Pollan’s Food fallacies

Food Rules, by Michael Pollan“Don’t overlook the oily little fishes,” is rule 32 in Michael Pollan’s small book, “Food Rules: An Eater’s Manual” (Penguin Books, 2009). I recently acquired a copy. I’ve read Pollan’s book, The Omnivore’s Dilemma, and have his In Defence of Food on my shelves for summer reading and have two other titles by him on my wish list. I’ve enjoyed his work so far. Maybe not so much this time around.

I am skeptical about any attempt to reduce any subject to a set of basic rules because life is way too complicated for that sort of ideology. I have a particular disdain for self-help books and life-coach videos as being intellectual pablum. Pollan’s book is self-described on the back cover as “a definitive compendium of food wisdom.” Hyperbole like this always makes me cautious and raised my skeptic’s hackles.

As the New York Times points out in its review of the book, is a professor of science journalism in the USA, not a biochemist or nutritionist or even a renowned chef. But Pollan is a good writer with credentials, so I decided to give it a chance.

As someone interested in eating and food – from many aspects: historical, social, botanical, zoological, industrial, cooking and ethical among them – I am always keen to learn more and read what others say about eating. In Food Rules, Pollan offers sixty four rules with a brief explanation of each (you can read the whole list here). It’s described on the book jacket as as “indispensable handbook” full of “straightforward, memorable rules for eating wisely.”

Well, I beg to differ. Yes, it has some wisdom – especially for the junk-food-sugar-pop-and-energy-drink-pizza-and-doughnut crowd. But some of it is the same sort of ideological, anti-science claptrap you get from the Food Babe or the anti-GMO crowd. Diaphanous piffle, some of it. And way too arbitrary – at least when you read just the rule without bothering to delve into his (sometimes too brief) explanations that follow it.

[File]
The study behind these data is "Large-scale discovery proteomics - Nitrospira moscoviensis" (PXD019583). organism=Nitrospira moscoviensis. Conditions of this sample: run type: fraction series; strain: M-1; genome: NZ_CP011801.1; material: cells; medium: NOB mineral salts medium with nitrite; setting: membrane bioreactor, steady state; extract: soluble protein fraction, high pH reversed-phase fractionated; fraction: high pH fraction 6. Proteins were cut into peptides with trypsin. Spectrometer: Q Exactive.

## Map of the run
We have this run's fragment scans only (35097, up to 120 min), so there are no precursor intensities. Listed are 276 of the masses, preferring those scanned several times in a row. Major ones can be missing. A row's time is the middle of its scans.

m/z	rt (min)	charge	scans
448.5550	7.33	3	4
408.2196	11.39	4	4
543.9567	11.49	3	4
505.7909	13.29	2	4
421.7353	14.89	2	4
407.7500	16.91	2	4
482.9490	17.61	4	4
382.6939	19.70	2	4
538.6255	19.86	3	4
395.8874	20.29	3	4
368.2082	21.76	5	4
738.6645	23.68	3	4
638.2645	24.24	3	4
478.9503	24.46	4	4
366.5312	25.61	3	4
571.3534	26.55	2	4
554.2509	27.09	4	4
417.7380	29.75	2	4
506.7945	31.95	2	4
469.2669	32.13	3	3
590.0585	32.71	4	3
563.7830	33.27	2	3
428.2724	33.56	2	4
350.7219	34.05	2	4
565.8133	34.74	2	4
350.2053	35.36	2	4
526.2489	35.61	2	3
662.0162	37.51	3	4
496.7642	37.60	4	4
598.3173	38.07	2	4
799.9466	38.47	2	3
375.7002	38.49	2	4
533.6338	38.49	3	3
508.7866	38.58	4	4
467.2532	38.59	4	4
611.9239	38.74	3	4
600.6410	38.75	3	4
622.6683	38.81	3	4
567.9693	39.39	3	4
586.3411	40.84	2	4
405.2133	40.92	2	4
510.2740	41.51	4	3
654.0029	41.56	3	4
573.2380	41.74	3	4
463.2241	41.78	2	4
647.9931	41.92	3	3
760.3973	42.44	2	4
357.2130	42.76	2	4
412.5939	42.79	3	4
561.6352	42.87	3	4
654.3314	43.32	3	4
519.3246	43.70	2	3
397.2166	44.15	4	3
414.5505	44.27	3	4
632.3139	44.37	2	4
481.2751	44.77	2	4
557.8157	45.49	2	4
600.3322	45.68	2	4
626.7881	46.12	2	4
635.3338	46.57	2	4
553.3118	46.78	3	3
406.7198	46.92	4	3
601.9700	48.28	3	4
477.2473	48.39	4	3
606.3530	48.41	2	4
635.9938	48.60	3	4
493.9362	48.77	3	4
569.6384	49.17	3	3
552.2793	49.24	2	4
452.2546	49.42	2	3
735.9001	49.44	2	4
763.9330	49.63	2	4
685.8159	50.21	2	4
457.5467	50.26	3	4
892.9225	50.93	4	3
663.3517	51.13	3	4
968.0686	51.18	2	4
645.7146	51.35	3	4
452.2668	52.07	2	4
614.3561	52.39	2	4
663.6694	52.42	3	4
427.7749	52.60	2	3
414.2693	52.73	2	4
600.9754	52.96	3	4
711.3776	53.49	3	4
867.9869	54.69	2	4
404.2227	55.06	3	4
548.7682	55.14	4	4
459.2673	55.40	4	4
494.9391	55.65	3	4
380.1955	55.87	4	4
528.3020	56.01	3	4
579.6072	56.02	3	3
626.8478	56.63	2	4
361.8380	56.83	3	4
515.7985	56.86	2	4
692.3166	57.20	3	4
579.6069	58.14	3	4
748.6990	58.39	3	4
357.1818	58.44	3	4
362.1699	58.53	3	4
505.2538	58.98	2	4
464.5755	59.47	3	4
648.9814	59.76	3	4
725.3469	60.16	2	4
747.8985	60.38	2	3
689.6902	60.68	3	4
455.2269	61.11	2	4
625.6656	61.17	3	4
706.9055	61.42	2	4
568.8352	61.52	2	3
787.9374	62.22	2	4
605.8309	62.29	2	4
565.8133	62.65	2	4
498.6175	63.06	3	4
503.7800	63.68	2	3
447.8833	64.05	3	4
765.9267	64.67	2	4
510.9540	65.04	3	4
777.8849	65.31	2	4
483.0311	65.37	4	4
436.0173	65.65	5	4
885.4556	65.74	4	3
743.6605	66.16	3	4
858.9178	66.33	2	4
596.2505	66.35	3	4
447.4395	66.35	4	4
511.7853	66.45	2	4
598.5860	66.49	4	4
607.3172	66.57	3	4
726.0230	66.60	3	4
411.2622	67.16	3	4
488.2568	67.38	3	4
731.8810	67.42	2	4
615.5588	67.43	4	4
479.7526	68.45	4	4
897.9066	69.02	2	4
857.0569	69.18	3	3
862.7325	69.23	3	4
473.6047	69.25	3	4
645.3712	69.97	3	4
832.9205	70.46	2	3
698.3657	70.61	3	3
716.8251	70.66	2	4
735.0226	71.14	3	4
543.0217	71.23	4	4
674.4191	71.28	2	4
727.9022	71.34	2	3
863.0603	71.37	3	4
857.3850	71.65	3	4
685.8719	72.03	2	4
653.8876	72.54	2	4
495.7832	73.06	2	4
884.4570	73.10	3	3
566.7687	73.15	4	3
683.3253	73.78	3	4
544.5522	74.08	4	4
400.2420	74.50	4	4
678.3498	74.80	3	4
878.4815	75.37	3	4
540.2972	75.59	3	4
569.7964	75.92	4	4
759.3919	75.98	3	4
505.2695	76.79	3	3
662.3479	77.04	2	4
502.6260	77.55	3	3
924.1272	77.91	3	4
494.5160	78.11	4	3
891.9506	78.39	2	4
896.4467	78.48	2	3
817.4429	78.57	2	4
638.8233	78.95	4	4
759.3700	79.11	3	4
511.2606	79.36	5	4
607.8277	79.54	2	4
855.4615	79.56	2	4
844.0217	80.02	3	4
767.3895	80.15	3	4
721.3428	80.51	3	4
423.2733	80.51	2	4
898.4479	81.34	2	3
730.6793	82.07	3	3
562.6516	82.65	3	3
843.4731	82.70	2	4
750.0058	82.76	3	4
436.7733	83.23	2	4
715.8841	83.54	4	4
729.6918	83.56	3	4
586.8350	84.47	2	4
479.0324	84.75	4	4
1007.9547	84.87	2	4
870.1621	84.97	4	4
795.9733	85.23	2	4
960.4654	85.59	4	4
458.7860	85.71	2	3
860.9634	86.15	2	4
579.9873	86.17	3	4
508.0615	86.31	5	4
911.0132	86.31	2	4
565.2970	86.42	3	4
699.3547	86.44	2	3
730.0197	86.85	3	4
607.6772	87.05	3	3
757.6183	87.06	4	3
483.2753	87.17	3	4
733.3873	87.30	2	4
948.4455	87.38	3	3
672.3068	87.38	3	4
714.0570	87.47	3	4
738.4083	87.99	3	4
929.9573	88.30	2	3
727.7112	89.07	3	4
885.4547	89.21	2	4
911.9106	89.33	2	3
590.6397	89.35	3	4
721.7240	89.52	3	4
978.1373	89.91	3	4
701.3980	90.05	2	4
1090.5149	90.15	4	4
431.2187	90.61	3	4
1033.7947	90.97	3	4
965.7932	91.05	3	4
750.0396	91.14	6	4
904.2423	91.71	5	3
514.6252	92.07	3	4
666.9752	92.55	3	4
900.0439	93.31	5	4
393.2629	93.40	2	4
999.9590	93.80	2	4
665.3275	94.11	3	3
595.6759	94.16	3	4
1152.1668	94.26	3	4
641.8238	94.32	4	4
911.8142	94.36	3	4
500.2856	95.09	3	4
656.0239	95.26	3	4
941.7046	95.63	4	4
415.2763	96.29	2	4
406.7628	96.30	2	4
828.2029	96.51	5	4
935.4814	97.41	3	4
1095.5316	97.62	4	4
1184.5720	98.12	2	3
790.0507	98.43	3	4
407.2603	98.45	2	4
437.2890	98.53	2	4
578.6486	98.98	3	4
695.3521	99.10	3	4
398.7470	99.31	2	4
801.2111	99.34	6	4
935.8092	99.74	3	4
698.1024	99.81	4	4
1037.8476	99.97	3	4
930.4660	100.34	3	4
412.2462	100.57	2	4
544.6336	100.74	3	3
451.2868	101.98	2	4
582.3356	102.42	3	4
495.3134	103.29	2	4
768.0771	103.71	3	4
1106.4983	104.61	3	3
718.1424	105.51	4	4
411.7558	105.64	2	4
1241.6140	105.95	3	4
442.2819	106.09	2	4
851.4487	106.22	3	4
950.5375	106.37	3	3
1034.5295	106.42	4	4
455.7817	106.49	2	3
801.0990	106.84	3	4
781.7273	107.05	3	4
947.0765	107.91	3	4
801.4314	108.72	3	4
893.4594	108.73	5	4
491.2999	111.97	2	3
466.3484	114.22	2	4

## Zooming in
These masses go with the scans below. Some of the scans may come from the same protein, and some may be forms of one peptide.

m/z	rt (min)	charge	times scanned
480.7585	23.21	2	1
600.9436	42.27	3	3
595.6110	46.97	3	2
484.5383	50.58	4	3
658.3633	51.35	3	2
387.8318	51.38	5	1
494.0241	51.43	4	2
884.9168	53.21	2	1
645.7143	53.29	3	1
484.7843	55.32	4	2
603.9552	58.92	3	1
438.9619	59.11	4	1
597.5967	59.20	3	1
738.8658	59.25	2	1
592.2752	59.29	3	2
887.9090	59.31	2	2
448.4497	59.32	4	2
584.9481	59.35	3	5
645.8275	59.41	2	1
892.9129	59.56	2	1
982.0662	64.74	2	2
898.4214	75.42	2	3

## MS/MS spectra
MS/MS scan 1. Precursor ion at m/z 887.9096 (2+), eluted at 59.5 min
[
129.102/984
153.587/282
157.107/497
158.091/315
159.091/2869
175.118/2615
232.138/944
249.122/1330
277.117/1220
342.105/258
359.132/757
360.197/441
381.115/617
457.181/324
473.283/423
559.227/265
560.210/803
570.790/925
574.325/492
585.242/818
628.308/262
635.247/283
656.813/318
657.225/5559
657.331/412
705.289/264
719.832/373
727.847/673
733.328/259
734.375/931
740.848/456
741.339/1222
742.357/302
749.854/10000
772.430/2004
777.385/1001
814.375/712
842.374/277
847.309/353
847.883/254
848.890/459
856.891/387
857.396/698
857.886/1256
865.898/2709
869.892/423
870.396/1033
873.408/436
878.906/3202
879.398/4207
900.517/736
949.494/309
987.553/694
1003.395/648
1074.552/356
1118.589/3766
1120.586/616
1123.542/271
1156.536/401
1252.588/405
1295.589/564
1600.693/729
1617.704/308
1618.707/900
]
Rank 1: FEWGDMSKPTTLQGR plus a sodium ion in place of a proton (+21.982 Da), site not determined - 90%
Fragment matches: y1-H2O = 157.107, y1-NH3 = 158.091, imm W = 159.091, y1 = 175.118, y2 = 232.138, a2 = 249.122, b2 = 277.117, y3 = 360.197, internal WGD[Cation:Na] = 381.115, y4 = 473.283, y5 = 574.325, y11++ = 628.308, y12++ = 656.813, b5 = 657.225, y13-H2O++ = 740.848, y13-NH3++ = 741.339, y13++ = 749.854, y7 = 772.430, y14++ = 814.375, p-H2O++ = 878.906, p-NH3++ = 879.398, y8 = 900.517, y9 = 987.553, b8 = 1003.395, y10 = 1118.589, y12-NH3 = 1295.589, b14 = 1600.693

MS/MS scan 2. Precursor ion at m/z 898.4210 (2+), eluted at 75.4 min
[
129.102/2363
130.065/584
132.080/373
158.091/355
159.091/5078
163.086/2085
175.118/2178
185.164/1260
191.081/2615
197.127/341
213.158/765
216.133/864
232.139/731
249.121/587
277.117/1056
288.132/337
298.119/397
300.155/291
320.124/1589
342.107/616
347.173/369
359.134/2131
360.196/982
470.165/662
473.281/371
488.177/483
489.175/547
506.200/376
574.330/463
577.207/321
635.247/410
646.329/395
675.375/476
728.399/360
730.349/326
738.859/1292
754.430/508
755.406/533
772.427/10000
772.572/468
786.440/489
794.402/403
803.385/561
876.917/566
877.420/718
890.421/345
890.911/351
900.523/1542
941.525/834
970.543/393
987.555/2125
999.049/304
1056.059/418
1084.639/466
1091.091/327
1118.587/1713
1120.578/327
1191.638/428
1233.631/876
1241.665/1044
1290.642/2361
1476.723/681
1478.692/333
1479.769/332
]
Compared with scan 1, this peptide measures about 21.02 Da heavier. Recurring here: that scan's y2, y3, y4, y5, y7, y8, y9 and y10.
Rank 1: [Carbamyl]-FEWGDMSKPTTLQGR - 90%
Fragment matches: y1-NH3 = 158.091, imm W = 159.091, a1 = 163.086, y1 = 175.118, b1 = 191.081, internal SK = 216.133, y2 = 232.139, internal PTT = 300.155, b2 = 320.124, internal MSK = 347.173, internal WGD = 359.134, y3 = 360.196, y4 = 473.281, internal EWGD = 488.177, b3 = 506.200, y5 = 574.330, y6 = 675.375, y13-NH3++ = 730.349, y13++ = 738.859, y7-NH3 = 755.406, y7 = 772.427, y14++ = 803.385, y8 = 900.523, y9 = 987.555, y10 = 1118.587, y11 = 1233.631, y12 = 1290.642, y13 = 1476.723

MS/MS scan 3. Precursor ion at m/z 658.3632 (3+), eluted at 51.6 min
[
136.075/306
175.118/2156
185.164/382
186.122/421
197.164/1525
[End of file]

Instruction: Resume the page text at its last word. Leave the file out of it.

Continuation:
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Montaigne’s library

I read yesterday that Montaigne had a library of 1,000 books, of which he was very proud. It was his retreat – the room he went to where he wanted to get away from things and write.

Machiavelli, too, had a study with a small collection of books he treasured, albeit a much smaller selection. Both, however, treasured the classic Greek and Roman authors, the wisdom of the ages.

One thousand books is a remarkable collection, given that printing was barely a century old, and books were still quite expensive. He would have treasured every volume and known each title by heart. His library was in a round tower, so he had the bookshelves specially built to fit against the curve of the walls.

On the ceiling beams, Montaigne had sayings carved into the wood; Latin and Greek quotes from the classical authors to inspire him. One of these is from Pliny the Elder:

Solum certum nihil esse certi, Et homine nihil miserius aut superbius.